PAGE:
Greatest challenges

I then asked them what had been the greatest challenges they have endured during this period. I was expecting most responses to cite not seeing their friends, as their main challenge; I was right. However, many also spoke of their mental health worries as a result of isolation. Their anxieties over school work, exams and their future. The daily death toll recorded in the government briefing each day is described by one pupil as ‘truly terrifying’. Living in households where there is constant conflict is causing horrendous strain for some. Having no one to share their worries and strains with and a lack of distraction is proving highly stressful. One pupil said, ‘I feel like I’m watching a film on repeat’. Young people shared their online study experiences. It seems that this method of learning is widely acknowledged as unacceptable but necessary. The main issue is the quantity, lack of proper explanation and decent feedback. GCSE students are particularly concerned that what they are being asked to do is not going to help them in their exams. Those who are resourceful and motivated are making the best of it while others are choosing to bury their heads in the sand. There is a sense of confusion, hopelessness – ‘I’m lost’ says one respondent.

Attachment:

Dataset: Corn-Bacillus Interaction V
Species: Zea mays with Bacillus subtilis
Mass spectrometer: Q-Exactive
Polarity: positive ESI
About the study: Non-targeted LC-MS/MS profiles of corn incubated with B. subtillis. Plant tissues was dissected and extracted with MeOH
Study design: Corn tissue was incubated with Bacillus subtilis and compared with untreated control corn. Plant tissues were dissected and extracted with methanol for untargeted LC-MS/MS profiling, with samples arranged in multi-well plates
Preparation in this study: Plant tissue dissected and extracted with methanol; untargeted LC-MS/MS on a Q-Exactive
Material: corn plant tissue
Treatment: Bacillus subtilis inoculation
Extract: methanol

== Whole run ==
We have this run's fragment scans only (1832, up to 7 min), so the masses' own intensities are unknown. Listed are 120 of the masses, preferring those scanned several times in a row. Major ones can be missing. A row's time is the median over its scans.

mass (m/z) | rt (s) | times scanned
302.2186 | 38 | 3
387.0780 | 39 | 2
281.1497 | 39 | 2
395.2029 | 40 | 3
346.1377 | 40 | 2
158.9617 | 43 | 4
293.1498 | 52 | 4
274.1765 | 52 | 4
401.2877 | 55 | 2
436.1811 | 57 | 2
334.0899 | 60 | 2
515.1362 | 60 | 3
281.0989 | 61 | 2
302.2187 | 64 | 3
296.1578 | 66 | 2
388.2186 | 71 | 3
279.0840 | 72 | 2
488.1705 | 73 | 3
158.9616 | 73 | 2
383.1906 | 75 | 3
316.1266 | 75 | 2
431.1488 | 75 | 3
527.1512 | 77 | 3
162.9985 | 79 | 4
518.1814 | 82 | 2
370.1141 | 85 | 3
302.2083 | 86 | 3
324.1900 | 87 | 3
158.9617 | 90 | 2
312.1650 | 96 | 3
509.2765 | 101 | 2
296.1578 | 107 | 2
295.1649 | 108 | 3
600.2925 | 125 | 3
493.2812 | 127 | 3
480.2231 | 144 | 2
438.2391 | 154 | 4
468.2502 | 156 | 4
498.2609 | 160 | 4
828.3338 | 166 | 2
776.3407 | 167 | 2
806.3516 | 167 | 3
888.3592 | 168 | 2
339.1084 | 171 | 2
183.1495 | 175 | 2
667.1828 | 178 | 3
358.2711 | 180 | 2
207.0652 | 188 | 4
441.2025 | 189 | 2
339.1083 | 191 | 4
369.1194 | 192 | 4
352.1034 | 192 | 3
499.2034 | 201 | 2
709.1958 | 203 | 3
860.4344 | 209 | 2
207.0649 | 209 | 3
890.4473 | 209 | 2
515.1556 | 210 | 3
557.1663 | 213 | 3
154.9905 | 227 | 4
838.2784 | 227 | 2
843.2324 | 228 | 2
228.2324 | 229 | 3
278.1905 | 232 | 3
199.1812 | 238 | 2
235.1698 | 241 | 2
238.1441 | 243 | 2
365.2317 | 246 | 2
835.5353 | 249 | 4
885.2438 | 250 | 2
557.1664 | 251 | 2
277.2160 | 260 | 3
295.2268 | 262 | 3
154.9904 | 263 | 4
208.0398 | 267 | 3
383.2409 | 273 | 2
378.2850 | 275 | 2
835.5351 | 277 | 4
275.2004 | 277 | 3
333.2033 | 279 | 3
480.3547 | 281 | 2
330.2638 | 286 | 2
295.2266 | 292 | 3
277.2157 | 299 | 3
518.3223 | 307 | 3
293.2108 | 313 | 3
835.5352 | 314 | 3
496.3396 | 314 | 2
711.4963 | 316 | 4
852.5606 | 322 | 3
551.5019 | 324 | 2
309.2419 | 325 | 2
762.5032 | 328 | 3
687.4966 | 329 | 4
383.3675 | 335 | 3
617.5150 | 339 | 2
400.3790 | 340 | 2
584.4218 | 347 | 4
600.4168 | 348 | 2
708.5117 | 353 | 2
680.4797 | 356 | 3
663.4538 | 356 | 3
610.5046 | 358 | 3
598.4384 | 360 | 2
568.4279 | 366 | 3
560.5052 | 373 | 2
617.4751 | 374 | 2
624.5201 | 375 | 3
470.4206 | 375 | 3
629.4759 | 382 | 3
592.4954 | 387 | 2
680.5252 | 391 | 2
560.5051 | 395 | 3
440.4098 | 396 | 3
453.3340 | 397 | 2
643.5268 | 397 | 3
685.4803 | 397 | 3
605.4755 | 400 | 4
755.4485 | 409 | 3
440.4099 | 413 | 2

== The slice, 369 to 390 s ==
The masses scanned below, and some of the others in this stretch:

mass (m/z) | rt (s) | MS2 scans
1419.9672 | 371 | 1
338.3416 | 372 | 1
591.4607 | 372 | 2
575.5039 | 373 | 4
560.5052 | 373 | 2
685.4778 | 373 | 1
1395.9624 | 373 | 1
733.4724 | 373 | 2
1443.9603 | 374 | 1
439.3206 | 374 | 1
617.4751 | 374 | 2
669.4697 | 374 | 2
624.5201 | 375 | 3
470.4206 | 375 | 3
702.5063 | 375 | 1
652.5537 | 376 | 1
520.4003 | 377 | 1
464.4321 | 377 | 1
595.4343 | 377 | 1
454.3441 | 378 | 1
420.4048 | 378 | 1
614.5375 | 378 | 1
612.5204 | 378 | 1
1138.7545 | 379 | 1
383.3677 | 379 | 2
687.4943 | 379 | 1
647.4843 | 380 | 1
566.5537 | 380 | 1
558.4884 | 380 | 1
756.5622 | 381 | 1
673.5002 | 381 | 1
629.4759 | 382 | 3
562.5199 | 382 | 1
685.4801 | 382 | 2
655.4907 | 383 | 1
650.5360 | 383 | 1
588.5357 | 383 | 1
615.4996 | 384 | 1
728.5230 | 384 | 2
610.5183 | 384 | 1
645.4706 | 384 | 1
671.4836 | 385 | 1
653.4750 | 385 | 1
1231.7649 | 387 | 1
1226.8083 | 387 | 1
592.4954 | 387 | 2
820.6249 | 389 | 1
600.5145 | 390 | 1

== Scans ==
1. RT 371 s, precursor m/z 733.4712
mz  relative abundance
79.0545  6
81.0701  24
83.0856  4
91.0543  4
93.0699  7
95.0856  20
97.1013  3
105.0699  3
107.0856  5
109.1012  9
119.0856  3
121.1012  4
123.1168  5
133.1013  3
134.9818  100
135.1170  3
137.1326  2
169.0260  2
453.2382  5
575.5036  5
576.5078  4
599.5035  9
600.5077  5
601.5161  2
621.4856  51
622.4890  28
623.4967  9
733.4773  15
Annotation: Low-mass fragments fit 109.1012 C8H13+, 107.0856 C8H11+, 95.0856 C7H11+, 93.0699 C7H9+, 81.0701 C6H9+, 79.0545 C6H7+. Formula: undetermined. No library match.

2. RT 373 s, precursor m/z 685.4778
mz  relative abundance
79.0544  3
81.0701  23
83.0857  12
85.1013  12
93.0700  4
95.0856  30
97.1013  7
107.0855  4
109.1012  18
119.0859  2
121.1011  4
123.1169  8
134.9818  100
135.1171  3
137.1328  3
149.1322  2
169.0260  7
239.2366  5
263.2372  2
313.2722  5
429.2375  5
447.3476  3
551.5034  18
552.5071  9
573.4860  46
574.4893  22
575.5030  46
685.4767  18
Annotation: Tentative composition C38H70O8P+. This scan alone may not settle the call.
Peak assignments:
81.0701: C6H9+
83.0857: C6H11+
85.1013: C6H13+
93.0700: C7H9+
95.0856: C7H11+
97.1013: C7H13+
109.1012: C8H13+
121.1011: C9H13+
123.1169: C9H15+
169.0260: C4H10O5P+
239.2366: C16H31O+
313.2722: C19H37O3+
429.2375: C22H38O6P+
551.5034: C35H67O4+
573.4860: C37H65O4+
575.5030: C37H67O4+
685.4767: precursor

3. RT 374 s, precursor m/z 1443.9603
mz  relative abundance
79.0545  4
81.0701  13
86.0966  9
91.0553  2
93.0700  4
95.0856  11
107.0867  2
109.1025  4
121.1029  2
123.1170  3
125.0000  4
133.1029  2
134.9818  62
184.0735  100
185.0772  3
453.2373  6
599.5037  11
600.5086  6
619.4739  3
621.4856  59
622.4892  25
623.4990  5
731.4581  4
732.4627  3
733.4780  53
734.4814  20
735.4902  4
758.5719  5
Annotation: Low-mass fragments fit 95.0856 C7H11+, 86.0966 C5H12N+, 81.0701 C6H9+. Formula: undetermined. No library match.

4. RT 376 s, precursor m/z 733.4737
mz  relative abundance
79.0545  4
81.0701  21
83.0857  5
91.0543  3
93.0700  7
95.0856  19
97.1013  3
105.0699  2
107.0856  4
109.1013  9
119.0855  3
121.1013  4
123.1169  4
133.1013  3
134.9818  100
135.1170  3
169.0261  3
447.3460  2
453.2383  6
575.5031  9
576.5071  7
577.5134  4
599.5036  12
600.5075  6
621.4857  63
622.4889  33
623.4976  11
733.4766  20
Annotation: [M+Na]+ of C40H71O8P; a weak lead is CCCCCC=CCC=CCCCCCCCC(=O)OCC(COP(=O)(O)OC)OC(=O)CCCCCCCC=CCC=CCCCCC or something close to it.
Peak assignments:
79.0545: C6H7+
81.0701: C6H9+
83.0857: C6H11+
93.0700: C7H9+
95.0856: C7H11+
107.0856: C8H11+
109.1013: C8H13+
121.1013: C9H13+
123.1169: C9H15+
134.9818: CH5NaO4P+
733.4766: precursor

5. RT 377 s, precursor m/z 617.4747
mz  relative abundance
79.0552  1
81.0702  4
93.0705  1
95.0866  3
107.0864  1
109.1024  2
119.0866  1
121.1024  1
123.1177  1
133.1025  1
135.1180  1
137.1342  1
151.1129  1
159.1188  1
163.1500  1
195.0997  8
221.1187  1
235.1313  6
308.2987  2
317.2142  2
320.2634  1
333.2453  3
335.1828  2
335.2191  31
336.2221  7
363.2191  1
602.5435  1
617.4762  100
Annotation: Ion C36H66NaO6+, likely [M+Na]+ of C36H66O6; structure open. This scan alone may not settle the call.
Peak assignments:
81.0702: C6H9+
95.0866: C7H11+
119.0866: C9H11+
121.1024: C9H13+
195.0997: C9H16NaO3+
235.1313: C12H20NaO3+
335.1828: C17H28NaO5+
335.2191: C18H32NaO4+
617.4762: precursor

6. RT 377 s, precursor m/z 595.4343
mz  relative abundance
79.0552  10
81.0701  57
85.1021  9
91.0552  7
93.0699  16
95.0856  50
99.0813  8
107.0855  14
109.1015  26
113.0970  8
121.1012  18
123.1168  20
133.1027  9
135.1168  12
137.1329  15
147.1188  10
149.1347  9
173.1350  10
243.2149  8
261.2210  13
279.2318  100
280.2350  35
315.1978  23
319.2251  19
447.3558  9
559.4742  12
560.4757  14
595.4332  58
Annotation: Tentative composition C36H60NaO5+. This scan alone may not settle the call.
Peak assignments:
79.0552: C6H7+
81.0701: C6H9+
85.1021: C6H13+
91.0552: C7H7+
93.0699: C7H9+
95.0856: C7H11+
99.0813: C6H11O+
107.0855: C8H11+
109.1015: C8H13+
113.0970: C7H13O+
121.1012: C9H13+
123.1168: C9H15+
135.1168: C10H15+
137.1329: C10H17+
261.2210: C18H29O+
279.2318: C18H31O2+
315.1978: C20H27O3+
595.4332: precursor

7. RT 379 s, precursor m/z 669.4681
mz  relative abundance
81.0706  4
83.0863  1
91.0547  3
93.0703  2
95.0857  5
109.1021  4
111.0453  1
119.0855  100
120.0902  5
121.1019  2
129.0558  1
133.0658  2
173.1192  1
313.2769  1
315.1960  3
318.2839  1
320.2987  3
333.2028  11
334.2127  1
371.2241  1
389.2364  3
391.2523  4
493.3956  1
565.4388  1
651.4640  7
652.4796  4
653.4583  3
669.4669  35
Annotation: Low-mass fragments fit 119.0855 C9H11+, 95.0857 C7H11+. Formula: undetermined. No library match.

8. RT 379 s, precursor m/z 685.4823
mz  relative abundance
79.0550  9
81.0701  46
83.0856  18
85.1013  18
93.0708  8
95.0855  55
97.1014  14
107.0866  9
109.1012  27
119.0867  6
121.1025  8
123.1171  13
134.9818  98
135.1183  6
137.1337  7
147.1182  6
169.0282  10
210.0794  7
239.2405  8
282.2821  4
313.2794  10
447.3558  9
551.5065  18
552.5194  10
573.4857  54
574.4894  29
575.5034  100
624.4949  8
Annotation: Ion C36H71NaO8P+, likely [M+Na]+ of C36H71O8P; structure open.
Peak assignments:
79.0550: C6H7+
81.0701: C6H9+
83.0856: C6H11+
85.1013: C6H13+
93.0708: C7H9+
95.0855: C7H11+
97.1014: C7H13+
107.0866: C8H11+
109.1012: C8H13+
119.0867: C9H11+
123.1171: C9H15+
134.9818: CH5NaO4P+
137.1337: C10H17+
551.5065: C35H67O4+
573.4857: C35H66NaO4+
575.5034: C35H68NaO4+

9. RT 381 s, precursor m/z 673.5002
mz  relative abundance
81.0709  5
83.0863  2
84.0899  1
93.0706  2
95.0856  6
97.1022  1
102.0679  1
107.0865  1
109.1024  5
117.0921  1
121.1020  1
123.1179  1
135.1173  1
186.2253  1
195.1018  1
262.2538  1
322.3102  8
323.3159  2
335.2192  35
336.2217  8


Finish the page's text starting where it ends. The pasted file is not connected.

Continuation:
Finally, I asked them to tell me what they would like to be different in their schools when they reopen. It is these responses which are the most fascinating. I urge school leaders to sit up and take note of what these young people are saying. It may prove the most valuable insight into how they should shape the new ‘normal’ when schools reopen. It seems that teenagers are both insightful and practical when it comes to knowing what they want and what they don’t want schools to be doing from now on.

They plead for increased focus on mental health support. They suggest regular opportunities to talk about things in the news, including the pandemic. They want honesty. Some suggest that schools should stagger the school day and start later to accommodate their new sleeping patterns. Small group and one-to-one sessions to catch up with work and revisit misunderstood concepts were common recommendations. Longer lesson times to go over work and practice rather than ‘short bursts’. Young people are also acutely aware of how this pandemic has exposed the inequality among their peer group. They call for more support for those who have struggled at home because they do not have the parental support they need.